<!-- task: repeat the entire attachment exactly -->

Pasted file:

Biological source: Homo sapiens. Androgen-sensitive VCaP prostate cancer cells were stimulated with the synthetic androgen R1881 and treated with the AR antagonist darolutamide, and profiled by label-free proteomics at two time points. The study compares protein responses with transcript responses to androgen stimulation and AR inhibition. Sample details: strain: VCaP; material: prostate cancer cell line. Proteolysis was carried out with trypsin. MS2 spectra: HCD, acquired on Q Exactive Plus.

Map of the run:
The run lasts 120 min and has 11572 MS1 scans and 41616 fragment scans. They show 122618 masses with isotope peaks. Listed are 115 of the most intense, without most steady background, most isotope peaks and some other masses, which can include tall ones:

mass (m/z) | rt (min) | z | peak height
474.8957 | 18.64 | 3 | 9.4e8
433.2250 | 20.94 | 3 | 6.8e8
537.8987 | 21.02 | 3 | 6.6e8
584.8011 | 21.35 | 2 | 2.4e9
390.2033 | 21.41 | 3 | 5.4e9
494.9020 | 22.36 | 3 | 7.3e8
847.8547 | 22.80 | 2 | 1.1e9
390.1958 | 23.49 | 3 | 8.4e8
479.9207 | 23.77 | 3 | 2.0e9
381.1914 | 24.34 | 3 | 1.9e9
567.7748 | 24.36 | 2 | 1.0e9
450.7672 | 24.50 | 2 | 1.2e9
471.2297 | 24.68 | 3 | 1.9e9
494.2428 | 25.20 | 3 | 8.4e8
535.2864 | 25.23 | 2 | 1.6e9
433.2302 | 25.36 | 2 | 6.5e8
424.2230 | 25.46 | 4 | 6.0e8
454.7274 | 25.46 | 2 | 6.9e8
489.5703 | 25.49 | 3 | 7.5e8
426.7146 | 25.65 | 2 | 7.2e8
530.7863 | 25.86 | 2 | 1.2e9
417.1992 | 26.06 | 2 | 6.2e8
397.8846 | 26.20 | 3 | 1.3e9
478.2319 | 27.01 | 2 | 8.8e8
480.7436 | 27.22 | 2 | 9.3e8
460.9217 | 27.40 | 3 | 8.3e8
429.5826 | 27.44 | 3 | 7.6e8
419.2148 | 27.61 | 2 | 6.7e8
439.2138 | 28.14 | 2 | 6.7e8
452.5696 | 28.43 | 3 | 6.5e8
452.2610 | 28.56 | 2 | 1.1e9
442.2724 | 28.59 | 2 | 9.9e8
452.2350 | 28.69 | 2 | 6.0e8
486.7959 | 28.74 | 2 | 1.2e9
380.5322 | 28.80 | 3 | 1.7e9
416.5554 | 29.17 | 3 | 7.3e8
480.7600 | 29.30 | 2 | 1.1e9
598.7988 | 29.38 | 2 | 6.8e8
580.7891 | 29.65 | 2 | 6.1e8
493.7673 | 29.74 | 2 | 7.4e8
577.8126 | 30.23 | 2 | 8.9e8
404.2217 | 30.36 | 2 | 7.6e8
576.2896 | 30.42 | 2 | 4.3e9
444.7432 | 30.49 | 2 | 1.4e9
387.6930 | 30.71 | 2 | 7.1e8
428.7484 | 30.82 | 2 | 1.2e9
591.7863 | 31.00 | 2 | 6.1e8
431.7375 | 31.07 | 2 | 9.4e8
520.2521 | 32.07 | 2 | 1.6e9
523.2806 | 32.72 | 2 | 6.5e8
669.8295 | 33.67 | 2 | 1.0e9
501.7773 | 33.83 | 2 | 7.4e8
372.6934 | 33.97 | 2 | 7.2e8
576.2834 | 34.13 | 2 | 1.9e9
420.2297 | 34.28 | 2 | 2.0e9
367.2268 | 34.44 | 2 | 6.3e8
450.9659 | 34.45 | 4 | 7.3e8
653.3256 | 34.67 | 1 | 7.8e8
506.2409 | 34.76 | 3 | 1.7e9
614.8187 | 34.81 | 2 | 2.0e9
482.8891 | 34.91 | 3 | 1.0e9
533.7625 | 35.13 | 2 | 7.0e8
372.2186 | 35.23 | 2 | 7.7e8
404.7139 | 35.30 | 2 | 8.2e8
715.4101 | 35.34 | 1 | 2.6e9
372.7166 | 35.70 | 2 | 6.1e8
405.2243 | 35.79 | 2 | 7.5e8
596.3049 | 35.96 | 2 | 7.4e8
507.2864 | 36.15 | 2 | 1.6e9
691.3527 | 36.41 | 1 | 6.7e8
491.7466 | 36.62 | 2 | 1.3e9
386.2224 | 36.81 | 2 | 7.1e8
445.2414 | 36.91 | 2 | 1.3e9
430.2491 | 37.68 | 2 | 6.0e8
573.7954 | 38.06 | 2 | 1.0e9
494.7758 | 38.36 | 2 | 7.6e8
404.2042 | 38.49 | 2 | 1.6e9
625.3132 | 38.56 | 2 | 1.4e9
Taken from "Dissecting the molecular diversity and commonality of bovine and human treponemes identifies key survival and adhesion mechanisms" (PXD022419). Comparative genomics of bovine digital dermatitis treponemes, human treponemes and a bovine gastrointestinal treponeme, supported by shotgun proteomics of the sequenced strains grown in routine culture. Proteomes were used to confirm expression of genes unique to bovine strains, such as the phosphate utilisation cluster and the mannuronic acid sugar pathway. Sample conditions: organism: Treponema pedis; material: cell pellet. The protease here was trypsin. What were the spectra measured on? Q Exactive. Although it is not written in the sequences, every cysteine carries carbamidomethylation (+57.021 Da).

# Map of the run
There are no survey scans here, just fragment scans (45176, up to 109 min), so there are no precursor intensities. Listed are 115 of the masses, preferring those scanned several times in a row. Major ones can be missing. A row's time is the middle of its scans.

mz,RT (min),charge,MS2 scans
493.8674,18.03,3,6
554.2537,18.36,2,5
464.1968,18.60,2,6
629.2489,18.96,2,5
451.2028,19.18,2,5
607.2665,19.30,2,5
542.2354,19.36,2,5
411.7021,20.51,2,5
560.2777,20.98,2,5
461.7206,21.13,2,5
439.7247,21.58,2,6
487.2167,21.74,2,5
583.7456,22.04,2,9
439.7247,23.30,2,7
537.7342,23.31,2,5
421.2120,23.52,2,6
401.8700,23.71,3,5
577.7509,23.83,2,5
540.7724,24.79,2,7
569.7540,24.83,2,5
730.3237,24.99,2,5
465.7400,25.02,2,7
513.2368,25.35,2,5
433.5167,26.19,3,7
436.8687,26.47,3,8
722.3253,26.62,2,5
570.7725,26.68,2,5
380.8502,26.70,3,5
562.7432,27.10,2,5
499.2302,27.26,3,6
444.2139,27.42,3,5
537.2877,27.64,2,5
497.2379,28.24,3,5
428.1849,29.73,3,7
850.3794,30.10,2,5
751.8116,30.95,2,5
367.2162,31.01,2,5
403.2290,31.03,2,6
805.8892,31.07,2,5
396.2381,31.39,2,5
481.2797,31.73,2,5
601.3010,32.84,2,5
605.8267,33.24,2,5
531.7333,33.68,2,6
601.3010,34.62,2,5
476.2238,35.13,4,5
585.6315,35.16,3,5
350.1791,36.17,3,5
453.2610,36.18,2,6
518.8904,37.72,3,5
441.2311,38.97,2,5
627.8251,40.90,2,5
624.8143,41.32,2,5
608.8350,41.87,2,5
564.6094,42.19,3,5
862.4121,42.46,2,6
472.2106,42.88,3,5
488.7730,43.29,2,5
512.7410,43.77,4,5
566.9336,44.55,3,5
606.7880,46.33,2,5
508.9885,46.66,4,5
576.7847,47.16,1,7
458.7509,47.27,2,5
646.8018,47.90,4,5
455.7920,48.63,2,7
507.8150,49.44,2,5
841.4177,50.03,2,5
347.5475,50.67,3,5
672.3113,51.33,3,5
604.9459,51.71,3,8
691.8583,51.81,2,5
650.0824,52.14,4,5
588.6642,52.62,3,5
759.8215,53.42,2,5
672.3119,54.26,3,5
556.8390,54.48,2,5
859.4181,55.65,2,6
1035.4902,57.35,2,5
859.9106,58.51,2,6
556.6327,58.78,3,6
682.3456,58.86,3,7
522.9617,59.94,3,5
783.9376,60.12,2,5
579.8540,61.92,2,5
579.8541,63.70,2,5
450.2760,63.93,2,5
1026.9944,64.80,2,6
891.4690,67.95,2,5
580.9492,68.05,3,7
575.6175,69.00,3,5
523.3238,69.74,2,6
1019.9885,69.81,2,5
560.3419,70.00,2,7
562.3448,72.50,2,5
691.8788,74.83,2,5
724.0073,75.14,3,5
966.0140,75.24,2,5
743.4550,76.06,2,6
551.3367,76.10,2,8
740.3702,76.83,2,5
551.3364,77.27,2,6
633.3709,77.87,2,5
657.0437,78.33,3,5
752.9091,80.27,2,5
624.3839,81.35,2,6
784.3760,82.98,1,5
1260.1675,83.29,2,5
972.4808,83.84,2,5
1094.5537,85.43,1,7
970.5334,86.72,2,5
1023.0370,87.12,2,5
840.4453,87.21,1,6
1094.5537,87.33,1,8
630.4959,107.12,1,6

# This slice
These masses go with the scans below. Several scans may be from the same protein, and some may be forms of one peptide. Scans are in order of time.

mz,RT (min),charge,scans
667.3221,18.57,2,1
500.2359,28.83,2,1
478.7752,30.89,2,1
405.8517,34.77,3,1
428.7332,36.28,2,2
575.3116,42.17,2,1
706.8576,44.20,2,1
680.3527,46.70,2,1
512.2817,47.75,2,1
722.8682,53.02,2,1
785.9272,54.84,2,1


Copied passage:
Biological source: Homo sapiens. Androgen-sensitive VCaP prostate cancer cells were stimulated with the synthetic androgen R1881 and treated with the AR antagonist darolutamide, and profiled by label-free proteomics at two time points. The study compares protein responses with transcript responses to androgen stimulation and AR inhibition. Sample details: strain: VCaP; material: prostate cancer cell line. Proteolysis was carried out with trypsin. MS2 spectra: HCD, acquired on Q Exactive Plus.

Map of the run:
The run lasts 120 min and has 11572 MS1 scans and 41616 fragment scans. They show 122618 masses with isotope peaks. Listed are 115 of the most intense, without most steady background, most isotope peaks and some other masses, which can include tall ones:

mass (m/z) | rt (min) | z | peak height
474.8957 | 18.64 | 3 | 9.4e8
433.2250 | 20.94 | 3 | 6.8e8
537.8987 | 21.02 | 3 | 6.6e8
584.8011 | 21.35 | 2 | 2.4e9
390.2033 | 21.41 | 3 | 5.4e9
494.9020 | 22.36 | 3 | 7.3e8
847.8547 | 22.80 | 2 | 1.1e9
390.1958 | 23.49 | 3 | 8.4e8
479.9207 | 23.77 | 3 | 2.0e9
381.1914 | 24.34 | 3 | 1.9e9
567.7748 | 24.36 | 2 | 1.0e9
450.7672 | 24.50 | 2 | 1.2e9
471.2297 | 24.68 | 3 | 1.9e9
494.2428 | 25.20 | 3 | 8.4e8
535.2864 | 25.23 | 2 | 1.6e9
433.2302 | 25.36 | 2 | 6.5e8
424.2230 | 25.46 | 4 | 6.0e8
454.7274 | 25.46 | 2 | 6.9e8
489.5703 | 25.49 | 3 | 7.5e8
426.7146 | 25.65 | 2 | 7.2e8
530.7863 | 25.86 | 2 | 1.2e9
417.1992 | 26.06 | 2 | 6.2e8
397.8846 | 26.20 | 3 | 1.3e9
478.2319 | 27.01 | 2 | 8.8e8
480.7436 | 27.22 | 2 | 9.3e8
460.9217 | 27.40 | 3 | 8.3e8
429.5826 | 27.44 | 3 | 7.6e8
419.2148 | 27.61 | 2 | 6.7e8
439.2138 | 28.14 | 2 | 6.7e8
452.5696 | 28.43 | 3 | 6.5e8
452.2610 | 28.56 | 2 | 1.1e9
442.2724 | 28.59 | 2 | 9.9e8
452.2350 | 28.69 | 2 | 6.0e8
486.7959 | 28.74 | 2 | 1.2e9
380.5322 | 28.80 | 3 | 1.7e9
416.5554 | 29.17 | 3 | 7.3e8
480.7600 | 29.30 | 2 | 1.1e9
598.7988 | 29.38 | 2 | 6.8e8
580.7891 | 29.65 | 2 | 6.1e8
493.7673 | 29.74 | 2 | 7.4e8
577.8126 | 30.23 | 2 | 8.9e8
404.2217 | 30.36 | 2 | 7.6e8
576.2896 | 30.42 | 2 | 4.3e9
444.7432 | 30.49 | 2 | 1.4e9
387.6930 | 30.71 | 2 | 7.1e8
428.7484 | 30.82 | 2 | 1.2e9
591.7863 | 31.00 | 2 | 6.1e8
431.7375 | 31.07 | 2 | 9.4e8
520.2521 | 32.07 | 2 | 1.6e9
523.2806 | 32.72 | 2 | 6.5e8
669.8295 | 33.67 | 2 | 1.0e9
501.7773 | 33.83 | 2 | 7.4e8
372.6934 | 33.97 | 2 | 7.2e8
576.2834 | 34.13 | 2 | 1.9e9
420.2297 | 34.28 | 2 | 2.0e9
367.2268 | 34.44 | 2 | 6.3e8
450.9659 | 34.45 | 4 | 7.3e8
653.3256 | 34.67 | 1 | 7.8e8
506.2409 | 34.76 | 3 | 1.7e9
614.8187 | 34.81 | 2 | 2.0e9
482.8891 | 34.91 | 3 | 1.0e9
533.7625 | 35.13 | 2 | 7.0e8
372.2186 | 35.23 | 2 | 7.7e8
404.7139 | 35.30 | 2 | 8.2e8
715.4101 | 35.34 | 1 | 2.6e9
372.7166 | 35.70 | 2 | 6.1e8
405.2243 | 35.79 | 2 | 7.5e8
596.3049 | 35.96 | 2 | 7.4e8
507.2864 | 36.15 | 2 | 1.6e9
691.3527 | 36.41 | 1 | 6.7e8
491.7466 | 36.62 | 2 | 1.3e9
386.2224 | 36.81 | 2 | 7.1e8
445.2414 | 36.91 | 2 | 1.3e9
430.2491 | 37.68 | 2 | 6.0e8
573.7954 | 38.06 | 2 | 1.0e9
494.7758 | 38.36 | 2 | 7.6e8
404.2042 | 38.49 | 2 | 1.6e9
625.3132 | 38.56 | 2 | 1.4e9
Taken from "Dissecting the molecular diversity and commonality of bovine and human treponemes identifies key survival and adhesion mechanisms" (PXD022419). Comparative genomics of bovine digital dermatitis treponemes, human treponemes and a bovine gastrointestinal treponeme, supported by shotgun proteomics of the sequenced strains grown in routine culture. Proteomes were used to confirm expression of genes unique to bovine strains, such as the phosphate utilisation cluster and the mannuronic acid sugar pathway. Sample conditions: organism: Treponema pedis; material: cell pellet. The protease here was trypsin. What were the spectra measured on? Q Exactive. Although it is not written in the sequences, every cysteine carries carbamidomethylation (+57.021 Da).

# Map of the run
There are no survey scans here, just fragment scans (45176, up to 109 min), so there are no precursor intensities. Listed are 115 of the masses, preferring those scanned several times in a row. Major ones can be missing. A row's time is the middle of its scans.

mz,RT (min),charge,MS2 scans
493.8674,18.03,3,6
554.2537,18.36,2,5
464.1968,18.60,2,6
629.2489,18.96,2,5
451.2028,19.18,2,5
607.2665,19.30,2,5
542.2354,19.36,2,5
411.7021,20.51,2,5
560.2777,20.98,2,5
461.7206,21.13,2,5
439.7247,21.58,2,6
487.2167,21.74,2,5
583.7456,22.04,2,9
439.7247,23.30,2,7
537.7342,23.31,2,5
421.2120,23.52,2,6
401.8700,23.71,3,5
577.7509,23.83,2,5
540.7724,24.79,2,7
569.7540,24.83,2,5
730.3237,24.99,2,5
465.7400,25.02,2,7
513.2368,25.35,2,5
433.5167,26.19,3,7
436.8687,26.47,3,8
722.3253,26.62,2,5
570.7725,26.68,2,5
380.8502,26.70,3,5
562.7432,27.10,2,5
499.2302,27.26,3,6
444.2139,27.42,3,5
537.2877,27.64,2,5
497.2379,28.24,3,5
428.1849,29.73,3,7
850.3794,30.10,2,5
751.8116,30.95,2,5
367.2162,31.01,2,5
403.2290,31.03,2,6
805.8892,31.07,2,5
396.2381,31.39,2,5
481.2797,31.73,2,5
601.3010,32.84,2,5
605.8267,33.24,2,5
531.7333,33.68,2,6
601.3010,34.62,2,5
476.2238,35.13,4,5
585.6315,35.16,3,5
350.1791,36.17,3,5
453.2610,36.18,2,6
518.8904,37.72,3,5
441.2311,38.97,2,5
627.8251,40.90,2,5
624.8143,41.32,2,5
608.8350,41.87,2,5
564.6094,42.19,3,5
862.4121,42.46,2,6
472.2106,42.88,3,5
488.7730,43.29,2,5
512.7410,43.77,4,5
566.9336,44.55,3,5
606.7880,46.33,2,5
508.9885,46.66,4,5
576.7847,47.16,1,7
458.7509,47.27,2,5
646.8018,47.90,4,5
455.7920,48.63,2,7
507.8150,49.44,2,5
841.4177,50.03,2,5
347.5475,50.67,3,5
672.3113,51.33,3,5
604.9459,51.71,3,8
691.8583,51.81,2,5
650.0824,52.14,4,5
588.6642,52.62,3,5
759.8215,53.42,2,5
672.3119,54.26,3,5
556.8390,54.48,2,5
859.4181,55.65,2,6
1035.4902,57.35,2,5
859.9106,58.51,2,6
556.6327,58.78,3,6
682.3456,58.86,3,7
522.9617,59.94,3,5
783.9376,60.12,2,5
579.8540,61.92,2,5
579.8541,63.70,2,5
450.2760,63.93,2,5
1026.9944,64.80,2,6
891.4690,67.95,2,5
580.9492,68.05,3,7
575.6175,69.00,3,5
523.3238,69.74,2,6
1019.9885,69.81,2,5
560.3419,70.00,2,7
562.3448,72.50,2,5
691.8788,74.83,2,5
724.0073,75.14,3,5
966.0140,75.24,2,5
743.4550,76.06,2,6
551.3367,76.10,2,8
740.3702,76.83,2,5
551.3364,77.27,2,6
633.3709,77.87,2,5
657.0437,78.33,3,5
752.9091,80.27,2,5
624.3839,81.35,2,6
784.3760,82.98,1,5
1260.1675,83.29,2,5
972.4808,83.84,2,5
1094.5537,85.43,1,7
970.5334,86.72,2,5
1023.0370,87.12,2,5
840.4453,87.21,1,6
1094.5537,87.33,1,8
630.4959,107.12,1,6

# This slice
These masses go with the scans below. Several scans may be from the same protein, and some may be forms of one peptide. Scans are in order of time.

mz,RT (min),charge,scans
667.3221,18.57,2,1
500.2359,28.83,2,1
478.7752,30.89,2,1
405.8517,34.77,3,1
428.7332,36.28,2,2
575.3116,42.17,2,1
706.8576,44.20,2,1
680.3527,46.70,2,1
512.2817,47.75,2,1
722.8682,53.02,2,1
785.9272,54.84,2,1